About CGI U
The Clinton Global Initiative University (CGI U) brings together college students to address global challenges with practical, innovative solutions. CGI U participants do more than simply discuss problems — they take concrete steps to solve them by creating action plans, building relationships, participating in hands-on workshops, and following up with CGI U as they complete their projects. Previous CGI U meetings have taken place at Tulane University, the University of Texas at Austin, the University of Miami, the University of California at San Diego and the George Washington University, and have convened more than 4,500 students from nearly 750 schools, more than 130 countries, and all 50 states. To learn more, visit cgiu.org.
About Net Impact
Net Impact is the leading nonprofit that inspires a new generation to use their careers to tackle the world's toughest social and environmental problems. We empower student and professional leaders to act locally through our vibrant chapter network and connect globally online and through our flagship conference. By 2020, we will mobilize a million new leaders to drive positive change in the workplace and the world.
American University: The team hosted Alice Rivlin, former-Director of the Office of Management and Budget, to speak on why young people should get involved in the cause of fiscal responsibility. They also participated in a fiscal awareness day on Capitol Hill and met with Members of Congress, and made presentations to college classes on the impact of the debt and how to get involved in the campaign.
Brown University: The team hosted the first statewide, student-organized convention in the U.S. on their generation's economic priorities. The "Rhode Island Fiscal Summit" attracted students from across the state, as well as Brown President Christina Paxson and Steven Rattner, former counselor to the U.S. Treasury. The team also got 575 students to sign the "Contract for the Future," a set of broad bipartisan principles calling for a solution to reduce the debt. In addition, the team organized a "whiteboard campaign" enlisting students to write down their thoughts on why the debt matters to them, and collected Facebook photos of their responses that were viewed by more than 6,000 users.
Georgetown University: The team raised awareness on Capitol Hill by baking and hand delivering 1,200 cookies to members of Congress along with letters asking them to take action on the long-term debt. Each member received 16 cookies, with one cookie representing a trillion dollars of federal debt. They also recorded a flash mob video and organized the "Federal Debt Soiree and Poetry Slam," a debt-themed dance and poetry reading.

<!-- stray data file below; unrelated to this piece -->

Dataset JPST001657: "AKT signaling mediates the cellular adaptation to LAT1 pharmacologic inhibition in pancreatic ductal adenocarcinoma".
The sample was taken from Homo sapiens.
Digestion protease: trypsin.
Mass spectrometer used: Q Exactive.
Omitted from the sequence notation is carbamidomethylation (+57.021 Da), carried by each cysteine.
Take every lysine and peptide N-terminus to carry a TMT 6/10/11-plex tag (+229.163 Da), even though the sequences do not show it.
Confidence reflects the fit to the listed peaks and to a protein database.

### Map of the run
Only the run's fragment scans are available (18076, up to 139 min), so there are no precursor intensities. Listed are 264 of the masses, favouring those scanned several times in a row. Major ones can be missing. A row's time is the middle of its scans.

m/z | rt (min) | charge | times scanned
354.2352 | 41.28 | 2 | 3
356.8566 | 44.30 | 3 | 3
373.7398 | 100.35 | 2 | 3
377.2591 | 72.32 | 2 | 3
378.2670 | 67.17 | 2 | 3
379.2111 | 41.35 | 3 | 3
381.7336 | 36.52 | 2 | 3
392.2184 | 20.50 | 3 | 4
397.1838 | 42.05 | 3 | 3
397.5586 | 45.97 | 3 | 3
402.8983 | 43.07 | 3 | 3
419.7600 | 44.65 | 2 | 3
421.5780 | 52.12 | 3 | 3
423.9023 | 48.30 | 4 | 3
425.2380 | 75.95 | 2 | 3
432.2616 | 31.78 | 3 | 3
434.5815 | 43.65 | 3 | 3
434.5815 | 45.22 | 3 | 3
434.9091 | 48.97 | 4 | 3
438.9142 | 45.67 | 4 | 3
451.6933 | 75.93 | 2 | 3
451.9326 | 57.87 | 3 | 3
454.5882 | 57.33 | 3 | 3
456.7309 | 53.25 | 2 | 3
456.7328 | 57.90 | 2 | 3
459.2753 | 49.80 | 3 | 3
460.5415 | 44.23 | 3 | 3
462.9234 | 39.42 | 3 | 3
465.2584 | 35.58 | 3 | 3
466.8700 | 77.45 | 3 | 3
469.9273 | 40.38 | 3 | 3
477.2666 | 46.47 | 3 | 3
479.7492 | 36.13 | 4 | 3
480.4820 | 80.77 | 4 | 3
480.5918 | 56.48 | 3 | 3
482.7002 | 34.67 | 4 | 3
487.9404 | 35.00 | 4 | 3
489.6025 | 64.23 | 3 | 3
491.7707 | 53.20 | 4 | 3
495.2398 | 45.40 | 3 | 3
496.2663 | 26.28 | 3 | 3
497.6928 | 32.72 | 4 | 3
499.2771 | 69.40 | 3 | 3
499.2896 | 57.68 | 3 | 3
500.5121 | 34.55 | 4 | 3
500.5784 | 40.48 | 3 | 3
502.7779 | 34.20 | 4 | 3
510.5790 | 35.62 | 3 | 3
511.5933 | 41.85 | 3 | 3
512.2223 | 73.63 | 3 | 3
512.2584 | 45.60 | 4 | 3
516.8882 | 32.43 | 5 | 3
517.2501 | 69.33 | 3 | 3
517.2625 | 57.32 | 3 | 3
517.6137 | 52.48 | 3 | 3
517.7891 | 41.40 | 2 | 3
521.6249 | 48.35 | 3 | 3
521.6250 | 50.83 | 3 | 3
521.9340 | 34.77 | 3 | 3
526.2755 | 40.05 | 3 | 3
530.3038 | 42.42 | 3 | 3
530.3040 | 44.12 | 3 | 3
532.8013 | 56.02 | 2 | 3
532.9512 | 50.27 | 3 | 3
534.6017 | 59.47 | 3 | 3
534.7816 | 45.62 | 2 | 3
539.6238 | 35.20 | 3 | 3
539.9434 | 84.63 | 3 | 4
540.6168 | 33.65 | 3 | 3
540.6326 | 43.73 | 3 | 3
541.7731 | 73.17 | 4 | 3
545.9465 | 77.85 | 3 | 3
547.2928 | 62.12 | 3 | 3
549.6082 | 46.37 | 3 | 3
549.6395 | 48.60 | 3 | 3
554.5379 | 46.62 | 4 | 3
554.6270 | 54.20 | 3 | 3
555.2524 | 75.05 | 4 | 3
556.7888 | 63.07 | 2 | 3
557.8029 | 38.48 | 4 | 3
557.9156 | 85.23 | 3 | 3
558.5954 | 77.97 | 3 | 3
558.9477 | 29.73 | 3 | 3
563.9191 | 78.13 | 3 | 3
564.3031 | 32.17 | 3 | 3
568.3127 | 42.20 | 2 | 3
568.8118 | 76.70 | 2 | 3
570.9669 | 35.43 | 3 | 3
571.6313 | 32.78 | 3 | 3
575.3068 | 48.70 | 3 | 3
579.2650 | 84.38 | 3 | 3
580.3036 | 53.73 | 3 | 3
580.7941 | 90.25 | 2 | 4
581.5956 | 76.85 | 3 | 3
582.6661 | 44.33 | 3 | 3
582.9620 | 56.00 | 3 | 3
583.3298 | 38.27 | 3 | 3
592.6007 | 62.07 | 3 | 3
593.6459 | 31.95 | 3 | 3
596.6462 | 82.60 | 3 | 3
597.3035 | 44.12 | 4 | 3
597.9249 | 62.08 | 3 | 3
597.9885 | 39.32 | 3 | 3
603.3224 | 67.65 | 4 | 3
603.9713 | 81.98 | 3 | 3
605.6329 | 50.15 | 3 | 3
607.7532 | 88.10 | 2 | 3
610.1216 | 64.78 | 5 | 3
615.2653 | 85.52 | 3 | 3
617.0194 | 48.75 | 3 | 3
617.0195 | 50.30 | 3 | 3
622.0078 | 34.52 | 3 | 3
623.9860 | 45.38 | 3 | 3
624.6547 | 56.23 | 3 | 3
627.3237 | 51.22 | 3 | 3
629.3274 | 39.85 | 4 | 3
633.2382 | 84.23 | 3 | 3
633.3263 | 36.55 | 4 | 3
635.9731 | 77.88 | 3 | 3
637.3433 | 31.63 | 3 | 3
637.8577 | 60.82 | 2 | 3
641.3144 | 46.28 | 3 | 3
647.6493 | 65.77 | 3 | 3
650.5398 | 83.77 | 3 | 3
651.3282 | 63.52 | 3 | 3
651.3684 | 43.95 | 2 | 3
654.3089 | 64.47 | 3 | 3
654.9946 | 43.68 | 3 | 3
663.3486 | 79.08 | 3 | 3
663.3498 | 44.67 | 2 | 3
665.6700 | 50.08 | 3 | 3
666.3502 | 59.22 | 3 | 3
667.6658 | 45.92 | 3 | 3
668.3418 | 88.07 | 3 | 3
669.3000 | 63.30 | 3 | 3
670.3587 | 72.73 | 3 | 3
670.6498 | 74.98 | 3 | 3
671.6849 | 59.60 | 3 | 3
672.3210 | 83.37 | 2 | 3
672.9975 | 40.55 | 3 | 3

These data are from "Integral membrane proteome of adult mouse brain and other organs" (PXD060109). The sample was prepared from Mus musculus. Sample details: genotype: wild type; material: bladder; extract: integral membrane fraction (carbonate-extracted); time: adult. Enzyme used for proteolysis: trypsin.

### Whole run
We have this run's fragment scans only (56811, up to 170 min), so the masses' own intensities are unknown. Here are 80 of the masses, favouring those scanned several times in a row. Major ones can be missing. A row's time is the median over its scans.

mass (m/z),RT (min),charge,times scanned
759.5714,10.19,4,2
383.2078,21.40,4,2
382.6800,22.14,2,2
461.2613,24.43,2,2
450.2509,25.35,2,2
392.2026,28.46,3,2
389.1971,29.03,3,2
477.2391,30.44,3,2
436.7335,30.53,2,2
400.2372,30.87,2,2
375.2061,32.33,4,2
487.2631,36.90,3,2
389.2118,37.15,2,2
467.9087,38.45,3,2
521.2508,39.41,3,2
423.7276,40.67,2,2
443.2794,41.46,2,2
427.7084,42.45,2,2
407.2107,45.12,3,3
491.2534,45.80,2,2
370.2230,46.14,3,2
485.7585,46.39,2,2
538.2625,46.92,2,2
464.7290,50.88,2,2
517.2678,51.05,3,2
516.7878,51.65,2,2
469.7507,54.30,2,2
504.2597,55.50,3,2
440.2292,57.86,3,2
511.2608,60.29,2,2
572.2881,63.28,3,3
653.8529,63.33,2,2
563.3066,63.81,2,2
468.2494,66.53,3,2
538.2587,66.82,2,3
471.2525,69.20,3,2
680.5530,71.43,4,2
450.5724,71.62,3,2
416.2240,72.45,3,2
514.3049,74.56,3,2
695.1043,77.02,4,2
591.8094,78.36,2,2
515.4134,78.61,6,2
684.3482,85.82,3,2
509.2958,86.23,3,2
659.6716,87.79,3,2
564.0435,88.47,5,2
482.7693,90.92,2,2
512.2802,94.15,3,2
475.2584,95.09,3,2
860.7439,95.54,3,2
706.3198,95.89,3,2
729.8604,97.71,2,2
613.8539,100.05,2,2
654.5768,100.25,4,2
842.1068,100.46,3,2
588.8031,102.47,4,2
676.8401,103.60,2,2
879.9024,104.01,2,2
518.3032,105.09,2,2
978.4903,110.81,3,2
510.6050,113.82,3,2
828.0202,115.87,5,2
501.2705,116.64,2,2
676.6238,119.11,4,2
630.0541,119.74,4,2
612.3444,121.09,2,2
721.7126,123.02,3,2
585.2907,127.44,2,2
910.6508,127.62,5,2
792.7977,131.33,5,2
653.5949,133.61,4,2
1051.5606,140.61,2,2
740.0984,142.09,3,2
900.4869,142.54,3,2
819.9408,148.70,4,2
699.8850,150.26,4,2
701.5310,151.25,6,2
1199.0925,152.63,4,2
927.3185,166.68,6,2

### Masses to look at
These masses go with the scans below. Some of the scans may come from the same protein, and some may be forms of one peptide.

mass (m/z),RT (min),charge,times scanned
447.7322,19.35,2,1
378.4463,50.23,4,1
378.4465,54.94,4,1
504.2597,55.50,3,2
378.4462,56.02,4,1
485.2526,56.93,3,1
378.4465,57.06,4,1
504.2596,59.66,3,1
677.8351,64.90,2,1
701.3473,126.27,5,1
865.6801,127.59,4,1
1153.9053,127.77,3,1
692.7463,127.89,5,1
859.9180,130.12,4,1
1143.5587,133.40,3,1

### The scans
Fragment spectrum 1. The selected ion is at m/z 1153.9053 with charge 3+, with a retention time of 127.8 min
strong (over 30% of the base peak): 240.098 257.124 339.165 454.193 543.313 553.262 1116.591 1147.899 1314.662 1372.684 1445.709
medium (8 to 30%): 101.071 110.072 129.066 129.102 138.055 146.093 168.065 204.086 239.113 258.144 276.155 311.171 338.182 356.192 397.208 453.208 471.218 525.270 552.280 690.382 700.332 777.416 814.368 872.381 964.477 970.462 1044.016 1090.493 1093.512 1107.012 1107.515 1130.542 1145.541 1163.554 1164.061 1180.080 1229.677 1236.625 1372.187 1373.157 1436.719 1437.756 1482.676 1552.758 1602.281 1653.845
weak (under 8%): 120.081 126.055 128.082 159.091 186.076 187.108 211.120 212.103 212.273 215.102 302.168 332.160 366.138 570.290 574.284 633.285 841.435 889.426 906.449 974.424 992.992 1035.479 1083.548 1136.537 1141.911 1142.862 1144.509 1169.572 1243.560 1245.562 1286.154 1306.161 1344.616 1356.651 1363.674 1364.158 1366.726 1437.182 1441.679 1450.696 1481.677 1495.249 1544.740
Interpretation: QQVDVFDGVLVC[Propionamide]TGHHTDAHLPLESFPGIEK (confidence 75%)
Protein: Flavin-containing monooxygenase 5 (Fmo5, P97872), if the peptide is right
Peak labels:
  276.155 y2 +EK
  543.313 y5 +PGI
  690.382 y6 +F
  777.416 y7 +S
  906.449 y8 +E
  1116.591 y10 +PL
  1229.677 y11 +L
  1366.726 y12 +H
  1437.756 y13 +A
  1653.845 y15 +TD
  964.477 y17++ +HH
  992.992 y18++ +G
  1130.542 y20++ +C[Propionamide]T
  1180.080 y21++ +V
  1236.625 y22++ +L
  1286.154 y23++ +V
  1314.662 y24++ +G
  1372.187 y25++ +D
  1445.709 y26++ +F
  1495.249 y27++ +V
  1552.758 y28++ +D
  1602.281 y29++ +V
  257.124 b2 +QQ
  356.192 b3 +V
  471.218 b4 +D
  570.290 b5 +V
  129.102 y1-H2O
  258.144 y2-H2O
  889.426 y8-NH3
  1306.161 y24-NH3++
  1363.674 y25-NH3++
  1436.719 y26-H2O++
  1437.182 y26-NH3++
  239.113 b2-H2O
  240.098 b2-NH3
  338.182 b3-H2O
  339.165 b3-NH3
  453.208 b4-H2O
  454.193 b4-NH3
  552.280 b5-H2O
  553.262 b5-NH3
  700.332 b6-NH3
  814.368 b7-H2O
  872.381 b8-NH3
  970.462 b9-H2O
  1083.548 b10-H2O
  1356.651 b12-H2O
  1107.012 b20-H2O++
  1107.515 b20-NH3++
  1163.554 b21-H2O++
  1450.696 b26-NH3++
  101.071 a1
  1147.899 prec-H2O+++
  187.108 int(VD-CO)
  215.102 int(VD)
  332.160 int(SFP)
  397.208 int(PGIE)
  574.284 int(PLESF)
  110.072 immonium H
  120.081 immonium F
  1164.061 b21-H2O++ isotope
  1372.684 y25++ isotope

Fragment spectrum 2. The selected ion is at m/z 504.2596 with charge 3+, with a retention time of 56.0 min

New York University: The team hosted Professor Jonathan Haidt to discuss the paralysis in Congress, particularly when it comes to long-term fiscal policy. The team also developed a Jeopardy-themed "Debtpardy" game show event and created a video series.
Rutgers Business School-Newark: The team held a campus-wide "National Debt Awareness Week," a series of information seminars, educational displays and the mobilization of their "Debt Awareness Task Force," which connected hundreds of Rutgers Business School students face-to-face with education about the debt and a survey to evaluate their knowledge on debt issues.
University of Miami: The team leveraged the strong Greek life presence on campus and gave presentations about Up to Us to entire chapters. These presentations included informational and comical videos regarding the federal debt.
University of Michigan: The team organized a Federal Debt Awareness Day event, encouraging students to write down on a whiteboard how they wanted their government to spend tax revenues. They also led a debate forum with student leaders on what methods should be used to reduce the debt.
University of Minnesota-Twin Cities: The team hosted an activity night where students wrote their own federal budgets, with both spending and revenue. The team also organized town hall meetings featuring panelists from the Federal Reserve Bank of Minneapolis, the Minnesota State Senate, and university administration.
University of Texas-Austin: The team utilized social media to increase the reach of their activities, using Facebook, Twitter, YouTube to promote their activities emphasizing fiscal issues, including a flash mob video, and the "Debt Bomb" iPhone application, which allows students to build a household profile, project the increase in taxes and spending due to the debt, and understand how fiscal issues could harm future generations.
University of Virginia: The team hosted a visit by U.S. Senator Mark Warner, where he participated in a policy and debt discussion with the UVA Batten School of Public Policy. While on campus, Senator Warner also made a public speech on the debt issue. They also organized a rally, filmed a video of students testifying to the importance of addressing the debt, and conducted four "flash seminars," brief sessions on debt issues with issue experts, on different aspects of the debt debate.